When one thinks of Australia, it is too easy to recall kangaroos, koalas, Crocodile Dundee and even a Bloomin Onion from The Outback Steakhouse. However, nestled quite nearby the real and very rustic Outback is a spectacular wine region whose gravely, well-draining soil and cooler weather make for robust reds and thrilling whites – clearly an indication that the Aussies know how to tame their Wild West. This month, Inspired Wine Club members’ senses get a trip to the Outback with two wines from a notable down-under winemaker, Plantagenet.
2008 Omrah Pinot Noir
Click your ruby slippers together for this vibrant ruby-colored wine that has all the luscious, earthy pinot spice you long for. A smoky aroma introduces its everpresent kirschness, but alongside other red fruits (strawberry, raspberry, currants). Look for smooth undertones of vanilla, chocolate and even cinnamon as a result of new French oak barrel aging. This is a smooth, even silky wine, but with a full-bodied Australian backbone. Polished tannins and tempered acidity make for a wine that is the perfect sidekick to your favorite steak and braised portabellas.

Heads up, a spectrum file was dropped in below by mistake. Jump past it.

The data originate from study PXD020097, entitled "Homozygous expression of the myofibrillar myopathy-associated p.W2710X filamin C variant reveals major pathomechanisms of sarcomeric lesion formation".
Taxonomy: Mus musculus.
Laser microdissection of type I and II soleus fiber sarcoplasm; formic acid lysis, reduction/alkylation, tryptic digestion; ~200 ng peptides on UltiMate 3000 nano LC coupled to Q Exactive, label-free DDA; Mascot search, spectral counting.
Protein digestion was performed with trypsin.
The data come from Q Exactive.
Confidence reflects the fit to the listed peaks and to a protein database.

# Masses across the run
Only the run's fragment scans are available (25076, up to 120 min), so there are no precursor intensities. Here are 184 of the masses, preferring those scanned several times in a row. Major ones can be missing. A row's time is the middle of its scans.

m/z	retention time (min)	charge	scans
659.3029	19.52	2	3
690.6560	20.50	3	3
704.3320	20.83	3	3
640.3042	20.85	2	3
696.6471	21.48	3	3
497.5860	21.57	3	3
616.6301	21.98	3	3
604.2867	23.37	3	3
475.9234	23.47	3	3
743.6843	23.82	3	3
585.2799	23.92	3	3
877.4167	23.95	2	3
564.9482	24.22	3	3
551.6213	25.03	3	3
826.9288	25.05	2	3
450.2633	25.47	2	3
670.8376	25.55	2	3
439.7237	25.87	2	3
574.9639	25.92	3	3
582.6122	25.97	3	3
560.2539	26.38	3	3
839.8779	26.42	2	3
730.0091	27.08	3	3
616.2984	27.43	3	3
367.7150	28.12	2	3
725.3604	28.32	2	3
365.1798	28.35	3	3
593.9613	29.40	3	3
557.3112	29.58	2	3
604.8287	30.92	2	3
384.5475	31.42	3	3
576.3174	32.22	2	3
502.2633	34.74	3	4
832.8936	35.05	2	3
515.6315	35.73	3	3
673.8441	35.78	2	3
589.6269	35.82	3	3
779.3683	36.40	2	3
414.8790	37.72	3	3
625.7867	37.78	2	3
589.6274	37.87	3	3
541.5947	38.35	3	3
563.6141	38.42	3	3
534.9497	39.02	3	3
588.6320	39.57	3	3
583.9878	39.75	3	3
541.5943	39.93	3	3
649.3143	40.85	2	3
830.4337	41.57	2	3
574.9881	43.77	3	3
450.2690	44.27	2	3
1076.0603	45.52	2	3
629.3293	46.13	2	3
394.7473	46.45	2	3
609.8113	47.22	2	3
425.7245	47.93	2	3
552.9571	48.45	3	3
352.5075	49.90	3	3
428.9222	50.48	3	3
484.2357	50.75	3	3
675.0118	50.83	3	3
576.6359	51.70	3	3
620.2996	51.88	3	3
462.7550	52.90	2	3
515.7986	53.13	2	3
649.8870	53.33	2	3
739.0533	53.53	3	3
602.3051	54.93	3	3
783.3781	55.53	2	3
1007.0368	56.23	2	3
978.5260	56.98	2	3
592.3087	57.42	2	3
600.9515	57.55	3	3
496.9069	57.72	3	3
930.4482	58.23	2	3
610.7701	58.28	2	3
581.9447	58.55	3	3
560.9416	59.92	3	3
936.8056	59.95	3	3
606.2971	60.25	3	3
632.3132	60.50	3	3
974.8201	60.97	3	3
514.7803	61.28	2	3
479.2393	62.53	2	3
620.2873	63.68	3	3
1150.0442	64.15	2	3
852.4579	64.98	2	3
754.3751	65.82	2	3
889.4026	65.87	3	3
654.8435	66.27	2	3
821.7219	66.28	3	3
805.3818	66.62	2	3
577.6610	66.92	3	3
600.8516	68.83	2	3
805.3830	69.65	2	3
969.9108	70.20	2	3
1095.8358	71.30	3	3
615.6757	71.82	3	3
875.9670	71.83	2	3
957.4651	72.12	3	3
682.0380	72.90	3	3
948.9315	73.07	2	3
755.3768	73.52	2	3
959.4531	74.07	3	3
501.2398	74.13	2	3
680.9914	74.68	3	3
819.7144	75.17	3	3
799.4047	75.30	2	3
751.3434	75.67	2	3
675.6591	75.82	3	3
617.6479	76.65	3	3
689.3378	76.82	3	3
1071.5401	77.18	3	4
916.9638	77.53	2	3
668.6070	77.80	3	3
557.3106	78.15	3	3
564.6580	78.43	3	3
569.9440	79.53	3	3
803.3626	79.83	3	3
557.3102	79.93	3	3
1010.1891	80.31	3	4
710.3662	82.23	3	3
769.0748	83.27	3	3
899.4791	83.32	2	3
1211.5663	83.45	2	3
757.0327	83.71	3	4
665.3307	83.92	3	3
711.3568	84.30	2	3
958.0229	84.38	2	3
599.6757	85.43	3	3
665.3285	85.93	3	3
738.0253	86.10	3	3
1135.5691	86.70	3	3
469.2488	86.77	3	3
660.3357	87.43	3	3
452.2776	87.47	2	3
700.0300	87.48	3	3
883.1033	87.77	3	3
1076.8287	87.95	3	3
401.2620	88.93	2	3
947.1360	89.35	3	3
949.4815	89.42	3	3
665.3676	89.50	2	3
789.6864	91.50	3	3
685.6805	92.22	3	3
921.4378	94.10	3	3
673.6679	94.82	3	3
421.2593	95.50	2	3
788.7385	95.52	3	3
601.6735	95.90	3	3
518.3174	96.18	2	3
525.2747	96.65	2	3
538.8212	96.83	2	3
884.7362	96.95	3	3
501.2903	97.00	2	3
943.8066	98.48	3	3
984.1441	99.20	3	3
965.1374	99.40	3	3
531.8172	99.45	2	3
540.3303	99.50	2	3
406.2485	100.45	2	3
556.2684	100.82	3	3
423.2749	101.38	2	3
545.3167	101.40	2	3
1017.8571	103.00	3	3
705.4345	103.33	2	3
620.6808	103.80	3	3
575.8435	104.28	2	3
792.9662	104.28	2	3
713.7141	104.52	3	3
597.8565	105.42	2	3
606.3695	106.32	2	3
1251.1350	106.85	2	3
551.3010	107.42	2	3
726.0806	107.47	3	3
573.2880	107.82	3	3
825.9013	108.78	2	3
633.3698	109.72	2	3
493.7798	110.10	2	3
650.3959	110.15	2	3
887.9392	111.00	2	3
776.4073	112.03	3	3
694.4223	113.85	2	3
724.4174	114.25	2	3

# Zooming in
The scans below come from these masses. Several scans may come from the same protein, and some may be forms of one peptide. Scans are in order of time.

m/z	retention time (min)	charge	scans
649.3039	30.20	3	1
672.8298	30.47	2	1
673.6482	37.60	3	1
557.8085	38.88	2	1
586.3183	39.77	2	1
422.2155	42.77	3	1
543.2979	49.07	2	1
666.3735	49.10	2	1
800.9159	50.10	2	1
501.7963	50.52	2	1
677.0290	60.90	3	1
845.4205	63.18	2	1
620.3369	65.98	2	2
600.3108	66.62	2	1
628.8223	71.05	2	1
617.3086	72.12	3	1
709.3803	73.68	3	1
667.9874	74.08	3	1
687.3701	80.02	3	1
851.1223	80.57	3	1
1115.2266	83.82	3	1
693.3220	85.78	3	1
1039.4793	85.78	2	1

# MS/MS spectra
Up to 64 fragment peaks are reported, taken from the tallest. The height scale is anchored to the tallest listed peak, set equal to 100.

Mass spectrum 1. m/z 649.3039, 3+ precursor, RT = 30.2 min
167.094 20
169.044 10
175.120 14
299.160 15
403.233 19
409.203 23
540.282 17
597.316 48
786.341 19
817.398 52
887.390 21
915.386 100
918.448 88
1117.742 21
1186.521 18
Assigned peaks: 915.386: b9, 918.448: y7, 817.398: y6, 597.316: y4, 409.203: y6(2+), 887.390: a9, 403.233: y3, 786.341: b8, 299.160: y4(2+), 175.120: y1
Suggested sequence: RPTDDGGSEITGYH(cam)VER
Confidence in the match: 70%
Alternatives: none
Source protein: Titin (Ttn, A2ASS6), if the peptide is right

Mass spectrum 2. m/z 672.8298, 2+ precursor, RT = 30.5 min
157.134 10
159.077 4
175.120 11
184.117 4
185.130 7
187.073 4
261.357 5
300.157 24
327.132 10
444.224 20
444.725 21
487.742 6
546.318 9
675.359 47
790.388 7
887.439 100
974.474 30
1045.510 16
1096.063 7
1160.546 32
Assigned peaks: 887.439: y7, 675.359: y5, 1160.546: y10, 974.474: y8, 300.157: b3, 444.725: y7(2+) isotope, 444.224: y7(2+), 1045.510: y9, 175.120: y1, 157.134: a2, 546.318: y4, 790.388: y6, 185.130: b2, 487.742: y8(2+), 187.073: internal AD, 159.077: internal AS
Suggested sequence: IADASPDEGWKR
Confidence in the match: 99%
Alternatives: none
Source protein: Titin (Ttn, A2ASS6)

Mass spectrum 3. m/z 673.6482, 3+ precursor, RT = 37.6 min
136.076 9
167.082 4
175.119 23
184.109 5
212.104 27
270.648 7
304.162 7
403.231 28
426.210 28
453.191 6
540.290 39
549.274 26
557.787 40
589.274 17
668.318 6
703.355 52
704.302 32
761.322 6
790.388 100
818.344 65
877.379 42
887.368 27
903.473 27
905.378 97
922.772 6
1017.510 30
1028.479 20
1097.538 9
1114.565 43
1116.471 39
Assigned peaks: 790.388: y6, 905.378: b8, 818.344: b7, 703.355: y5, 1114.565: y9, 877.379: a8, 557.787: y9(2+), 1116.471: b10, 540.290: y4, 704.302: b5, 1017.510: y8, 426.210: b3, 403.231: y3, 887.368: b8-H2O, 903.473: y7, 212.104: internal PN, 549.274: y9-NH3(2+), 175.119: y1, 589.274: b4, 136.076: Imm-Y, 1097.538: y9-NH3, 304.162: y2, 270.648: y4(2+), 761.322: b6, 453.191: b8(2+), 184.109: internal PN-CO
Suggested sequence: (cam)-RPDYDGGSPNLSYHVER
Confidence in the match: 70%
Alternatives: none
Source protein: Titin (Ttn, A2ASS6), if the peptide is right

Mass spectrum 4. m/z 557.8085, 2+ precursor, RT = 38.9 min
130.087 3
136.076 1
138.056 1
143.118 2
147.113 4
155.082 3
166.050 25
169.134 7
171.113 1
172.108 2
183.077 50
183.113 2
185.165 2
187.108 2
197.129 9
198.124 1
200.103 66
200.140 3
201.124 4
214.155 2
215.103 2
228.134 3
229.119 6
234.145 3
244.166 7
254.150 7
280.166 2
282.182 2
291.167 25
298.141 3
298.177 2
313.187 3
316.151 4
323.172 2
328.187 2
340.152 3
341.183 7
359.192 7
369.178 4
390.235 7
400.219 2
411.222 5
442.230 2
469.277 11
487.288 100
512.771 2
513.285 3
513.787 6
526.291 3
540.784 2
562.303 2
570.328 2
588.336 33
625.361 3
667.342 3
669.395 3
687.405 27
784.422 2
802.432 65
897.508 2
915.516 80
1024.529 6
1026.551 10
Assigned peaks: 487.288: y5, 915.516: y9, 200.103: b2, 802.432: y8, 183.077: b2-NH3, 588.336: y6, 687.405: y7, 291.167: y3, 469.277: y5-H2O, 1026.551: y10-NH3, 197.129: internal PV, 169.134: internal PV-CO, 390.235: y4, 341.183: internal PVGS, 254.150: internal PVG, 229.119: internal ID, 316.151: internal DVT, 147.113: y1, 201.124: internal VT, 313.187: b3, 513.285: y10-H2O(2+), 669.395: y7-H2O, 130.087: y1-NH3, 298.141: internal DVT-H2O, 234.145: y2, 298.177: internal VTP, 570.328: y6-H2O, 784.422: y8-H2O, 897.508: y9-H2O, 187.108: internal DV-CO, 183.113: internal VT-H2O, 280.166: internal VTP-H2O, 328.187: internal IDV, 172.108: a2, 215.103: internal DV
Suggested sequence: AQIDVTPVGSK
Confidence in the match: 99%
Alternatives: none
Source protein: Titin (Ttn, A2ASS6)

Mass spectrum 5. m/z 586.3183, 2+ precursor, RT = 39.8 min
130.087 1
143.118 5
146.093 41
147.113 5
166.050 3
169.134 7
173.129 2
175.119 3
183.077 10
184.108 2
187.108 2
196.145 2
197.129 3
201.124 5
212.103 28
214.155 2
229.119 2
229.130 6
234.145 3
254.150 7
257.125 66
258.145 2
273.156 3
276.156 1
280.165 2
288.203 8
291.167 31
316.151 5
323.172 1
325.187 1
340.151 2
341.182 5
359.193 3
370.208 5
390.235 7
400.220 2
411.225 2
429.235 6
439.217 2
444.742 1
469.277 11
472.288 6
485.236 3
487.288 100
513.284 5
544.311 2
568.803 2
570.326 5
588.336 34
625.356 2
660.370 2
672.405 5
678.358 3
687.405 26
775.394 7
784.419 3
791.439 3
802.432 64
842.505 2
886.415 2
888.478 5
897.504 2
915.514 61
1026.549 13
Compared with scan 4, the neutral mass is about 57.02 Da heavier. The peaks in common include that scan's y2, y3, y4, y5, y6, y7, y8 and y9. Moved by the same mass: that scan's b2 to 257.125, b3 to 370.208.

2009 Plantagenet Great Southern Riesling
Want to sample a bit of the “up and coming?” Then try the clean, crisp taste of a Southern Australian Riesling. Plantagenet serves up a premium quality Riesling with this gorgeous straw-colored specimen. Employing cool processing temperatures and minimal exposure to oxygen, the winemakers are able to preserve fruit character and minimize premature aging. The result is a youthful wine with lively citrus aromas that recall not only the fruit, but its zest, the blossoms and the slatey soil upon which it grows. This crisp, exciting wine joins characteristic old world Riesling flavor with new world freshness that is purported to develop toasty, honeyed characteristics so it can be enjoyed over the next 10-20 years. Taste it at its best alongside your “shrimps on the barby.”